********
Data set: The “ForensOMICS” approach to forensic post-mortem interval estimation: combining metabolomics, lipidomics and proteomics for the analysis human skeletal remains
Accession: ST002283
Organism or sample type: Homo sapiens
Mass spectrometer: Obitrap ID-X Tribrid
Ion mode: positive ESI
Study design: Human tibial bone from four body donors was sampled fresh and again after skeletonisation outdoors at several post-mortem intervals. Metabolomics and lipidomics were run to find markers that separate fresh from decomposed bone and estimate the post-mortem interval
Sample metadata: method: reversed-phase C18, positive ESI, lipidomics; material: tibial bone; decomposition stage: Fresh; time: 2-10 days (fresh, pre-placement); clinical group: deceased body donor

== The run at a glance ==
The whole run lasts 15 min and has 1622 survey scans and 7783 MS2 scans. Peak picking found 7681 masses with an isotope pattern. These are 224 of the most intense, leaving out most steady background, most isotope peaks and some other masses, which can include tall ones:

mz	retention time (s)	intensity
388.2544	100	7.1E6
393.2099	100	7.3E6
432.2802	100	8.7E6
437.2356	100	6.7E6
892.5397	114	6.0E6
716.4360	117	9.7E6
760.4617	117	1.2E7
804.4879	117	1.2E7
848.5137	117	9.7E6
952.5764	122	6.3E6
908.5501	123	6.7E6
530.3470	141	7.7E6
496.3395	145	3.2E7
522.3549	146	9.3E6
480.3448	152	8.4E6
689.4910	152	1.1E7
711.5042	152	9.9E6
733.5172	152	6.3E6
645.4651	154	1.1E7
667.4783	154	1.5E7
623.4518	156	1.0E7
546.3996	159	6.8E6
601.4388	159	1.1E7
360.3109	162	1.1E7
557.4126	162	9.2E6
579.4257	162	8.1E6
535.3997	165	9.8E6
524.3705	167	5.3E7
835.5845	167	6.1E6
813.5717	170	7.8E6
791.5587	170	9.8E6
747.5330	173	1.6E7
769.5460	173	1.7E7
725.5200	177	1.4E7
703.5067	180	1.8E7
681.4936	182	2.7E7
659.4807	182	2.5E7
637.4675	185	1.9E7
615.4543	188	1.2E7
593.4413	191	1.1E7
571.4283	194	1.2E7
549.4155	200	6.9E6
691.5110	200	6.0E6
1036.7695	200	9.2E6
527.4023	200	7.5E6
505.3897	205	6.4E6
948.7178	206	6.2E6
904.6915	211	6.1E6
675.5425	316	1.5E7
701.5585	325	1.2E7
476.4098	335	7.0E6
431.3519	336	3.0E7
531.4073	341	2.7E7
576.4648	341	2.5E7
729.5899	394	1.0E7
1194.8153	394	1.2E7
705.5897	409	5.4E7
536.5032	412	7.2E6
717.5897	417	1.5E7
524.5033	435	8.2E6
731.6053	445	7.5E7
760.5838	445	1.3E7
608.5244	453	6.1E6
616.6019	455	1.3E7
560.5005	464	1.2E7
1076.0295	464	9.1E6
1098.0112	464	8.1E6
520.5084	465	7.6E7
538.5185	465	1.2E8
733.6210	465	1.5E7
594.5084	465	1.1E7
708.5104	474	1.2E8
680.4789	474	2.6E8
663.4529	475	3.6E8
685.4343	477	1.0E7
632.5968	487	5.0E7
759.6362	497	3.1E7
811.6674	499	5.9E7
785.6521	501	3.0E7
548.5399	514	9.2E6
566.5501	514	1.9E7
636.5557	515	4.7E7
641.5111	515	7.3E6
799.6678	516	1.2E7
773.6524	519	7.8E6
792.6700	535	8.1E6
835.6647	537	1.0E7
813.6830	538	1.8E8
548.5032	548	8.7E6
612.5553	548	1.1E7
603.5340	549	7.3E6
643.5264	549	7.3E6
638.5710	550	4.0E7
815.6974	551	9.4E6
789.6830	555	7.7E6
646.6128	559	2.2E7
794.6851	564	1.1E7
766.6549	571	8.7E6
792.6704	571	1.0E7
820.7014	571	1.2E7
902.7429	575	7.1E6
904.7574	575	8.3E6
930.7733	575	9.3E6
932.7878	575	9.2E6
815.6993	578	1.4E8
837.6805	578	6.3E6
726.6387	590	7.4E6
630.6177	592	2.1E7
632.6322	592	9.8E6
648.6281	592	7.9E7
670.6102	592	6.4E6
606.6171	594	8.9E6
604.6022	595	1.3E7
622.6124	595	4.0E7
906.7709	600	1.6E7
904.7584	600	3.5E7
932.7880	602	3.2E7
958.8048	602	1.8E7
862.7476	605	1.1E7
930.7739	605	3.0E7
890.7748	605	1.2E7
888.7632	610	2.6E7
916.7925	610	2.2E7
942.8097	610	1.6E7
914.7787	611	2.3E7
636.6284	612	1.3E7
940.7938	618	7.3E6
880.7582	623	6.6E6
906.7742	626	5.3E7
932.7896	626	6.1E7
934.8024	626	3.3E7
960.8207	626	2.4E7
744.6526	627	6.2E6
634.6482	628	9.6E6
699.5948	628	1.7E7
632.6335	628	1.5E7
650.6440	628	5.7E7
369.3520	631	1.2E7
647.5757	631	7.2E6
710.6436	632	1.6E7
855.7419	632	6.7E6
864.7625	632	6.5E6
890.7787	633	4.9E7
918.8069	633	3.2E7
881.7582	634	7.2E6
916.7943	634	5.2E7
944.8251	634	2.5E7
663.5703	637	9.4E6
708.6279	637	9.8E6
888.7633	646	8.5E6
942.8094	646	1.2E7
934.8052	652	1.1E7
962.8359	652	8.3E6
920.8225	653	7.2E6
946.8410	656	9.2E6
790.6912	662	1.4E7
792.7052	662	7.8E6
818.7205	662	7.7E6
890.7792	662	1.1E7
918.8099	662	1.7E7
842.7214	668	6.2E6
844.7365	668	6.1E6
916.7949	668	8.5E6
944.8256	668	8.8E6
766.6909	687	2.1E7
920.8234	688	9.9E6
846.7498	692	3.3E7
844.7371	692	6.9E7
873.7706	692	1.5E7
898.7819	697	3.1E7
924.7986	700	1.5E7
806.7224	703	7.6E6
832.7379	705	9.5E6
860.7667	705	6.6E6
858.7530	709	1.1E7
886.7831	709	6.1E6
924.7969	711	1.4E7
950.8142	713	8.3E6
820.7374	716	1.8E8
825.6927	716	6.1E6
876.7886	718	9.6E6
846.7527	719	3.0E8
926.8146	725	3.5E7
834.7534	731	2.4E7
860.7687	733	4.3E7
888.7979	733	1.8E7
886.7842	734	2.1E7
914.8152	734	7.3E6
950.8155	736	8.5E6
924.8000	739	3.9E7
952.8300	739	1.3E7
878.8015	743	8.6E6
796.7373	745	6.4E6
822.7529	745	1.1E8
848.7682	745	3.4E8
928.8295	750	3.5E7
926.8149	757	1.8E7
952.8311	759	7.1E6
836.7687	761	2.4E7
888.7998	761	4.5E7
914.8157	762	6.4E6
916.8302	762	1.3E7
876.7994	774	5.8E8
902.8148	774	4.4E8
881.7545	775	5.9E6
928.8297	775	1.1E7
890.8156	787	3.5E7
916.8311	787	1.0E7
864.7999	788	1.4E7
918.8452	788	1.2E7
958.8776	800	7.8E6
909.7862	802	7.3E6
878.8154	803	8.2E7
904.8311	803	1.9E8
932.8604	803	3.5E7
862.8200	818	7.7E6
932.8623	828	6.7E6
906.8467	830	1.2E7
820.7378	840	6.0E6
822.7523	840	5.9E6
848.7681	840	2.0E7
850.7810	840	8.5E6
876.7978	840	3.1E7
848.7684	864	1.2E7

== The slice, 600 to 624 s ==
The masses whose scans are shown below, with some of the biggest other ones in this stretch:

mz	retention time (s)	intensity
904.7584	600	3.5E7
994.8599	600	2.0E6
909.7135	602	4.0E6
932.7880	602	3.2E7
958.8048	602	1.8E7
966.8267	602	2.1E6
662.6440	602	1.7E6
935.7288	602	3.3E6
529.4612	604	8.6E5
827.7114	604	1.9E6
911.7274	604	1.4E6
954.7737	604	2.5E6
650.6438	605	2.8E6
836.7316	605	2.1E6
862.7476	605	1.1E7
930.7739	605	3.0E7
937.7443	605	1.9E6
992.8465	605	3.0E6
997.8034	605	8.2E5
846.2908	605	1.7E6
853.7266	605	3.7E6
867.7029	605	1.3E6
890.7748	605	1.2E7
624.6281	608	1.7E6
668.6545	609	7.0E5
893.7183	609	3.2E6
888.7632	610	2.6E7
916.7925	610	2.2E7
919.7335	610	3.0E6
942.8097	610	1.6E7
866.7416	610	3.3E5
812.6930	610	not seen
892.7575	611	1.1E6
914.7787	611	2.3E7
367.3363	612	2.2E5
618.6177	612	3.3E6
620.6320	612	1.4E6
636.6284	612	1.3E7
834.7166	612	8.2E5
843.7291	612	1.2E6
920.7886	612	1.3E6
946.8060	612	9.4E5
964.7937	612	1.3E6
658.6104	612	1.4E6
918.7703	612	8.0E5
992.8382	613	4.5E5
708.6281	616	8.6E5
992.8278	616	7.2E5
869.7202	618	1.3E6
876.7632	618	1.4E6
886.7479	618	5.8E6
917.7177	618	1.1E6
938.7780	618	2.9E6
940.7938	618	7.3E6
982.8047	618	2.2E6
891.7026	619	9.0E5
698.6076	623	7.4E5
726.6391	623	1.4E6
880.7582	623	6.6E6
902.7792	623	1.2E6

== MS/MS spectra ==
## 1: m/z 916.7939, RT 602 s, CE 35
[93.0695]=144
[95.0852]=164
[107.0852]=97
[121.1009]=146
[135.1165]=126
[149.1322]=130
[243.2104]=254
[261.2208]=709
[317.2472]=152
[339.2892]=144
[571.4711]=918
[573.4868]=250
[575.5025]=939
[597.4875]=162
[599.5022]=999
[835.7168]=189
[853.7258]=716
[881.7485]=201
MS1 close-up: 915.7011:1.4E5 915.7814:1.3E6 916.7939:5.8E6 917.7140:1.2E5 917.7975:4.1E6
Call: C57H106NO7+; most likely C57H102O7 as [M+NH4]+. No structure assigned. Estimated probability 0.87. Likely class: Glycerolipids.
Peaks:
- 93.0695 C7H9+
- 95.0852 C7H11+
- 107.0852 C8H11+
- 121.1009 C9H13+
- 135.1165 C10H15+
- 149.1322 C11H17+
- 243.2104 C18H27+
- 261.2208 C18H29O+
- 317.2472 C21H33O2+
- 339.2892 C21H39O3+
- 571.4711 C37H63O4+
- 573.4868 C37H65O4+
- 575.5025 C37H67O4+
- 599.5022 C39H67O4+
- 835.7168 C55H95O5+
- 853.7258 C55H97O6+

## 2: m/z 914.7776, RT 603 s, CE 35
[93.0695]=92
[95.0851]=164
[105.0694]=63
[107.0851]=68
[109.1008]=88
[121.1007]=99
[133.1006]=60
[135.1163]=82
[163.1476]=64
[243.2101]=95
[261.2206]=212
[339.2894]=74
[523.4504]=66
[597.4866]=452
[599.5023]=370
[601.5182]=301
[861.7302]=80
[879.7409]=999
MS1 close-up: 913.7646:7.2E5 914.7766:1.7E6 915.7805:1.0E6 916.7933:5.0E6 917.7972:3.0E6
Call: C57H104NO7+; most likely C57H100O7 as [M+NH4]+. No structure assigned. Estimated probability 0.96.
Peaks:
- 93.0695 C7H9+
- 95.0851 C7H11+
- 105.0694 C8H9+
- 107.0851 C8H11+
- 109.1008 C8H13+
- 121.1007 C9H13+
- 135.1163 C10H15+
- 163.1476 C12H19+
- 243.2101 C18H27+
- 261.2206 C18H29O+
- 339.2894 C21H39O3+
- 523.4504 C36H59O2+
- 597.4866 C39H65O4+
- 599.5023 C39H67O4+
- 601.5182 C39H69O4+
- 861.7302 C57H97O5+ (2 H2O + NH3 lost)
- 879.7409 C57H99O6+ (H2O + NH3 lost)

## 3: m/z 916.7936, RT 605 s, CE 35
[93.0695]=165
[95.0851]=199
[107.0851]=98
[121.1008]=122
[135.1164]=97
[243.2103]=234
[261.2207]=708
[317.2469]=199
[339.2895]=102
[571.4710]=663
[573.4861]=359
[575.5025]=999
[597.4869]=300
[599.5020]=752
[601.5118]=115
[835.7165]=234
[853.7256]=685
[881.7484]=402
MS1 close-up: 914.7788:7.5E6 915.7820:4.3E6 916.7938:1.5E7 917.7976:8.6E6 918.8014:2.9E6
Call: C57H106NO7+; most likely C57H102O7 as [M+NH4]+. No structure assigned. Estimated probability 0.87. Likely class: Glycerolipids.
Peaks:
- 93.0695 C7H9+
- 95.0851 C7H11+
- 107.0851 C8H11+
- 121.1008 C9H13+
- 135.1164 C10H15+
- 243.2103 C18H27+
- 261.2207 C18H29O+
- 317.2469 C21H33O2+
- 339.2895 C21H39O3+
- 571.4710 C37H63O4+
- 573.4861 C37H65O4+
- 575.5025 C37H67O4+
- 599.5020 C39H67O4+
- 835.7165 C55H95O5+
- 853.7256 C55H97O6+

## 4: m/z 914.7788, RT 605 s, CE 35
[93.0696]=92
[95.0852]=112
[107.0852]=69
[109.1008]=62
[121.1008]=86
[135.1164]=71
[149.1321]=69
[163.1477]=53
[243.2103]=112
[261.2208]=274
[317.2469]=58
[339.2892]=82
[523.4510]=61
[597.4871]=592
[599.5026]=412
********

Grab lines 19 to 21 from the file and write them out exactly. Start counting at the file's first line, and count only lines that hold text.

848.5137	117	9.7E6
952.5764	122	6.3E6
908.5501	123	6.7E6